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Lee Sedol Says Not Defeat of Humans after Historic Go Match with AlphaGo
   2016-03-13 06:37:25    CRIENGLISH.com      Web Editor: Chen Xieyuan

The world's top Go player Lee Sedol puts the first stone against Google's artificial intelligence program AlphaGo during the third match of Google DeepMind Challenge Match in Seoul, South Korea on March 12, 2016. [Photo: Xinhua]

Google's computer program AlphaGo has won its third straight match of the board game Go, defeating South Korean professional player Lee Sedol.


Reflecting on his third consecutive loss, Lee Sedol admits he is under a lot of pressure after losing the first two games.

"Though I have a lot of experience in Go I have never felt before such severe pressure as I do now, and I suppose my abilities were a bit lacking to overcome that."

Lee resigned after more than four hours of play in the game against Google's computer program AlphaGo.

The five-game match has been regarded as a representative fight between human brains and artificial intelligence.

Although losing for a third time, the 33-year-old grandmaster still thinks it is "not a defeat for humans".

"AlphaGo shows the part of its weaknesses, so I doubt whether it has skills that can actually deliver a message to humans. Therefore, I think Lee Sedol is the one who lost today, not humanity."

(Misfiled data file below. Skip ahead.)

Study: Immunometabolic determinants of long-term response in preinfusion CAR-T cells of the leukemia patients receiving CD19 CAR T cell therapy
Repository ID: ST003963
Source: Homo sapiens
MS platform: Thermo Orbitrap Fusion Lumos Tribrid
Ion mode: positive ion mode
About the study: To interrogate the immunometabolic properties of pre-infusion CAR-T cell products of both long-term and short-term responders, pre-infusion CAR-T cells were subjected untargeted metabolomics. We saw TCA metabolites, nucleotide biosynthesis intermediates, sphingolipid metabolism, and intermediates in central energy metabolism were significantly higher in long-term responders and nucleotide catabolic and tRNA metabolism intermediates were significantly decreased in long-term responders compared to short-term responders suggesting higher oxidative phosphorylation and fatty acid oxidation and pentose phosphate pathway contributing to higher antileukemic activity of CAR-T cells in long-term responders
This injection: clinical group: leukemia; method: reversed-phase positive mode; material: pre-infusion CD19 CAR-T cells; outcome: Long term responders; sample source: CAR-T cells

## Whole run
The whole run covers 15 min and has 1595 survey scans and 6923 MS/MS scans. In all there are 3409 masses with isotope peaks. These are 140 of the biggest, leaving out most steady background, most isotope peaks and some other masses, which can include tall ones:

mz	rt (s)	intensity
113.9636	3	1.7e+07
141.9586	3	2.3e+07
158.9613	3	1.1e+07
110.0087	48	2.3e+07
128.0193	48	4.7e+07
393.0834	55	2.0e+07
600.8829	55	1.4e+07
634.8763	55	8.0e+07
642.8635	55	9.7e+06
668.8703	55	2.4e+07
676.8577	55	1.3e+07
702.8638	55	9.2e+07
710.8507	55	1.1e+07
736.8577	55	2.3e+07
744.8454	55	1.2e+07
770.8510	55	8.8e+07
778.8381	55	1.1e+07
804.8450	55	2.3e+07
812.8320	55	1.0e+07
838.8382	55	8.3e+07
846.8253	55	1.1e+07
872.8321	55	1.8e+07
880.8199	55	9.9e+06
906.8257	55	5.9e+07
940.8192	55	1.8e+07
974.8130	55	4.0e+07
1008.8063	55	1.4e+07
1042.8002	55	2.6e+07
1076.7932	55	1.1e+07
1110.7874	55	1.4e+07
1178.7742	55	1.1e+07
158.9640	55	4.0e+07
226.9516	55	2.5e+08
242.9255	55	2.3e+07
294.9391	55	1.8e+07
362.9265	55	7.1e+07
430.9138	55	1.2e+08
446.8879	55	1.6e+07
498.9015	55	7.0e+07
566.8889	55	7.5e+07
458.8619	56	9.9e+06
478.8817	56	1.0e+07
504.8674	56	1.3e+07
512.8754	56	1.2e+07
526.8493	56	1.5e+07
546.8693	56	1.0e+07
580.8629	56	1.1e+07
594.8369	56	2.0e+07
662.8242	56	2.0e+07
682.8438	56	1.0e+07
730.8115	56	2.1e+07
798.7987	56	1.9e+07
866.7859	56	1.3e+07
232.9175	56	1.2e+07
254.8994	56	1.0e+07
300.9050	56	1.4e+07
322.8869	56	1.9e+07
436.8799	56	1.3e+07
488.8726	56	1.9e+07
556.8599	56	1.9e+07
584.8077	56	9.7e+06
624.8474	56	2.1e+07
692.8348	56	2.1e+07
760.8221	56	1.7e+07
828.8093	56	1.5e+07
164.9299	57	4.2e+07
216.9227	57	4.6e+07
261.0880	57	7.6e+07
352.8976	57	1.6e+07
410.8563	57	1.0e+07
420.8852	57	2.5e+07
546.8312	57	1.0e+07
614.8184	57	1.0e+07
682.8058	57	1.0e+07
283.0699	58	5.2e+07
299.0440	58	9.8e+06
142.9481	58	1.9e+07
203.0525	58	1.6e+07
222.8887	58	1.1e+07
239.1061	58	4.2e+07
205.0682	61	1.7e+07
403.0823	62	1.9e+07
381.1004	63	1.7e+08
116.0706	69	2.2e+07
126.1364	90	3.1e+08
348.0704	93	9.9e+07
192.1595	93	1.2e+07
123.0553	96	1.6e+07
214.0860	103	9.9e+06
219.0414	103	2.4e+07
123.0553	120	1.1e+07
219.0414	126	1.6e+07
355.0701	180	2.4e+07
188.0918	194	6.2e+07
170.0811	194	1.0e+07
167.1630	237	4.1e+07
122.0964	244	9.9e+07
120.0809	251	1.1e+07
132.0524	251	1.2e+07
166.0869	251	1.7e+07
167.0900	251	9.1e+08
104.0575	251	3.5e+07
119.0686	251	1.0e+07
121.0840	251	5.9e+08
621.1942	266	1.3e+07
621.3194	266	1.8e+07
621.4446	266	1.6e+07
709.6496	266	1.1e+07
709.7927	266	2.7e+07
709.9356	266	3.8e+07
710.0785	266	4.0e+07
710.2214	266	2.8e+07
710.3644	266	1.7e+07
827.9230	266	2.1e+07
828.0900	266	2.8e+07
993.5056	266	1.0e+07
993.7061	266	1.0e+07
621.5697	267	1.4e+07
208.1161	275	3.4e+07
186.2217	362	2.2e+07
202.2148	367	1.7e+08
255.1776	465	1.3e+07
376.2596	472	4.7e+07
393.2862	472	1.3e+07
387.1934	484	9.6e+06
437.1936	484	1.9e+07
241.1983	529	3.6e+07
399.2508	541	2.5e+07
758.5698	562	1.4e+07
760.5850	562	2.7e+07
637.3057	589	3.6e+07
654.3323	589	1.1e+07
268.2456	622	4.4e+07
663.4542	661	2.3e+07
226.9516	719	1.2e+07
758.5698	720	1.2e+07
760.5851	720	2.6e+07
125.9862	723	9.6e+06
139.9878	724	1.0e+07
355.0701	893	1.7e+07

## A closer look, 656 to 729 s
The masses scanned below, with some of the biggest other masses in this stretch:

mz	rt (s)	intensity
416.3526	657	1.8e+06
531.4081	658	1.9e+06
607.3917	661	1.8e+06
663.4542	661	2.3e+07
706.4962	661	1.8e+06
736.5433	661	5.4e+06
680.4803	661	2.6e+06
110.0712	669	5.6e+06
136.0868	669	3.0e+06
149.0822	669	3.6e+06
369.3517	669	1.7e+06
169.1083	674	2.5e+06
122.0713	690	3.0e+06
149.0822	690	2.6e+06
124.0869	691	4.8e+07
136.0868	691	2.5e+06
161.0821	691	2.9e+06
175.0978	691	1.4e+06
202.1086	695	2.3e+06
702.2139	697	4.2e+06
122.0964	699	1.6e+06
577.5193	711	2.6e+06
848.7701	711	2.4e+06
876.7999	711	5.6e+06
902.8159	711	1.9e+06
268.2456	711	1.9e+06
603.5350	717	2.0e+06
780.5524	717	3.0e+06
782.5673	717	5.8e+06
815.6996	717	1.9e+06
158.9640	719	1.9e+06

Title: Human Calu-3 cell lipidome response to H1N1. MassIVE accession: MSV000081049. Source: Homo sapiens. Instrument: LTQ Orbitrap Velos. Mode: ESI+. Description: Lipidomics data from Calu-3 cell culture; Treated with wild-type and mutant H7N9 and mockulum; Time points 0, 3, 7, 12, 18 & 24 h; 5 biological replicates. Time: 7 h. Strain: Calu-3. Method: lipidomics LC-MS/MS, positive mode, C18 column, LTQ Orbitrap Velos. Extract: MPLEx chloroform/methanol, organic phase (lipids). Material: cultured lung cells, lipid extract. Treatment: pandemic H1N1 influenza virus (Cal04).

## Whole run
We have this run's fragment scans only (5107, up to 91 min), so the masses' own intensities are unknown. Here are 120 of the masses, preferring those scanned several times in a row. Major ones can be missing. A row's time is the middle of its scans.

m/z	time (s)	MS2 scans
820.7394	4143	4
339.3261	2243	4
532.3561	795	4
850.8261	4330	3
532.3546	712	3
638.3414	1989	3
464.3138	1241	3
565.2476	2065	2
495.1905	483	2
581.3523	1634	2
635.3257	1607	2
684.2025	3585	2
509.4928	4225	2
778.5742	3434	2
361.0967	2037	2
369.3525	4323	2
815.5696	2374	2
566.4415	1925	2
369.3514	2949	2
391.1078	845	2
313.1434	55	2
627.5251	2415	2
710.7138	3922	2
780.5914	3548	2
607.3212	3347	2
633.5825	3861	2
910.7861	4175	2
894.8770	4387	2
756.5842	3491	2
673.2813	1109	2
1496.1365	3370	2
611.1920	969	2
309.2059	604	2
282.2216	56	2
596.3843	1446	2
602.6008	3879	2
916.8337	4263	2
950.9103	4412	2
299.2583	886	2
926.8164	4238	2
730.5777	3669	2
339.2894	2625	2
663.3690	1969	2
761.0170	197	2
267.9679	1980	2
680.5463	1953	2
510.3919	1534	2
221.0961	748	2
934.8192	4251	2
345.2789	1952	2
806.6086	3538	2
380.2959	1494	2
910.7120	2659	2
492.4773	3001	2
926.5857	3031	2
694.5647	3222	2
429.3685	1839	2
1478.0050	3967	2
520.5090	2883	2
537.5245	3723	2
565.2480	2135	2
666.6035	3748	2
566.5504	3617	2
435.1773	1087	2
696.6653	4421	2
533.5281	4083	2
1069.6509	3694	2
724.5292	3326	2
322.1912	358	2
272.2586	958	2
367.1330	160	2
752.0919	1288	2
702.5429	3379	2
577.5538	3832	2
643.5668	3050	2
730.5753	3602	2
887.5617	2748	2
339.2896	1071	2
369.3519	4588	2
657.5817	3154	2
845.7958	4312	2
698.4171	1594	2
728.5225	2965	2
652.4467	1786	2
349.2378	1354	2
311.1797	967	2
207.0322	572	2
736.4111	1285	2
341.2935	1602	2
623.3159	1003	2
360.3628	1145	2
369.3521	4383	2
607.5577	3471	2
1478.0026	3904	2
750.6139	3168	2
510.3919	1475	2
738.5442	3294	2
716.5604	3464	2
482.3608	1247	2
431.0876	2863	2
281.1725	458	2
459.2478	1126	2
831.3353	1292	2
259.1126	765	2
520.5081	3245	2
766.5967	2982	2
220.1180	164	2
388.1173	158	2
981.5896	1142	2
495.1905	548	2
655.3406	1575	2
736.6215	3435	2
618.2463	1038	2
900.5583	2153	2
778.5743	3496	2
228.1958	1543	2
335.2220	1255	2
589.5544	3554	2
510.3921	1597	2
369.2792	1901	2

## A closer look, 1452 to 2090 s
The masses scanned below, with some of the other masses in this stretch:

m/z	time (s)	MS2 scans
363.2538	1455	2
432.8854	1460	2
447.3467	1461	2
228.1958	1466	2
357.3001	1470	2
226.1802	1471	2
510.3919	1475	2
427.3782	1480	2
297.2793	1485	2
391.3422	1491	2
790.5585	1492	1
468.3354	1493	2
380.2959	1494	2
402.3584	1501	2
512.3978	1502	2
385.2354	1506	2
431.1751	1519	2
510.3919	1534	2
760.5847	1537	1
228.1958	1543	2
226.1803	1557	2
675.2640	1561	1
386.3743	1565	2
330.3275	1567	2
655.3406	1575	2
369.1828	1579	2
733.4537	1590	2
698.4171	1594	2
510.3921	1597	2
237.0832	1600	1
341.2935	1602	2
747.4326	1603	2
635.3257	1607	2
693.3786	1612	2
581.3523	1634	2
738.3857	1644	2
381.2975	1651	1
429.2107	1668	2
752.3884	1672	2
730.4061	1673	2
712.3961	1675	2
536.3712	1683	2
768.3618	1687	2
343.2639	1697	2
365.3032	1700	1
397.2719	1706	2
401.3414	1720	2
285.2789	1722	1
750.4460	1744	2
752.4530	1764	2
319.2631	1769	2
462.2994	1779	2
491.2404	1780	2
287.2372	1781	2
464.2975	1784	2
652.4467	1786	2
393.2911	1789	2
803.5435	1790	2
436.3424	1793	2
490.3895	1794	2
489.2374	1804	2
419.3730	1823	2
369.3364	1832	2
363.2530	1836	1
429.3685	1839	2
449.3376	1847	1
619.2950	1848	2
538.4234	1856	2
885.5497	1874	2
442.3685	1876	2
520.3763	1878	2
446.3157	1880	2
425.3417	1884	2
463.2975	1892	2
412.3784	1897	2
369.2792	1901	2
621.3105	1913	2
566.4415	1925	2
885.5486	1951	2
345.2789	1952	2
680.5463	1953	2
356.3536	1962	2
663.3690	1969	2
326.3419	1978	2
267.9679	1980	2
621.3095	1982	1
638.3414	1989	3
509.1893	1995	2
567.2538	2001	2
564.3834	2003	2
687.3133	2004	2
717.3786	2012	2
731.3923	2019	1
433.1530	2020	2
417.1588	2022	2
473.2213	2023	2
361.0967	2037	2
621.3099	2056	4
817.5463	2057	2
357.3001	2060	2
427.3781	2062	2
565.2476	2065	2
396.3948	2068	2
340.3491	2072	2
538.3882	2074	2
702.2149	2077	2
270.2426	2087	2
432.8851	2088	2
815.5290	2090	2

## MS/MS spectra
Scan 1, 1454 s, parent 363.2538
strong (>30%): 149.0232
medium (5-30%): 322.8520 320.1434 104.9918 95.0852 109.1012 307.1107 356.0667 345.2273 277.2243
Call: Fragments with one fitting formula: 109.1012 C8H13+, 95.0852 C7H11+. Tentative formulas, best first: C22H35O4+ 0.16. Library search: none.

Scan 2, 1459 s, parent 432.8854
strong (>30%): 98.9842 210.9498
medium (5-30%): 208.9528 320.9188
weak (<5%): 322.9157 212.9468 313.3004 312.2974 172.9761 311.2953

Go is a popular game in countries such as China, South Korea and Japan.

It involves two contestants moving black and white stones on a square grid, with the aim of seizing the most territory.

Demis Hassibis, founder of Google subsidiary DeepMind which designed AlphaGo, is a bit surprised that the artificial intelligence program beat one the world's top Go players.

"To be honest, we are a bit stunned and speechless. Lee Sedol put up an incredible fight again, AlphaGo made a large territory at the bottom of the board, but Mr. Lee found some really amazing tactics to play in the territory and create a really huge co-fight."

Google executives have revealed that AlphaGo has sought to approximate human intuition, by studying old matches and using simulated games to hone itself independently.

China's top Go player Ke Jie has earlier said that he would like to take on AlphaGo.
But now he thinks the computer program might not be an easy opponent after all.

"Sooner or later, the computer will defeat all human Go players. I am actually quite worried about that because I don't know how to face it when the time comes. I hope we can do something to stop Alpha from learning so fast and I will try to get him to slow down a little bit on the road of dominating the Go world."

The five-game match, which kicked off on Wednesday, will last until next Tuesday.

The next match will be played later this Sunday in Seoul.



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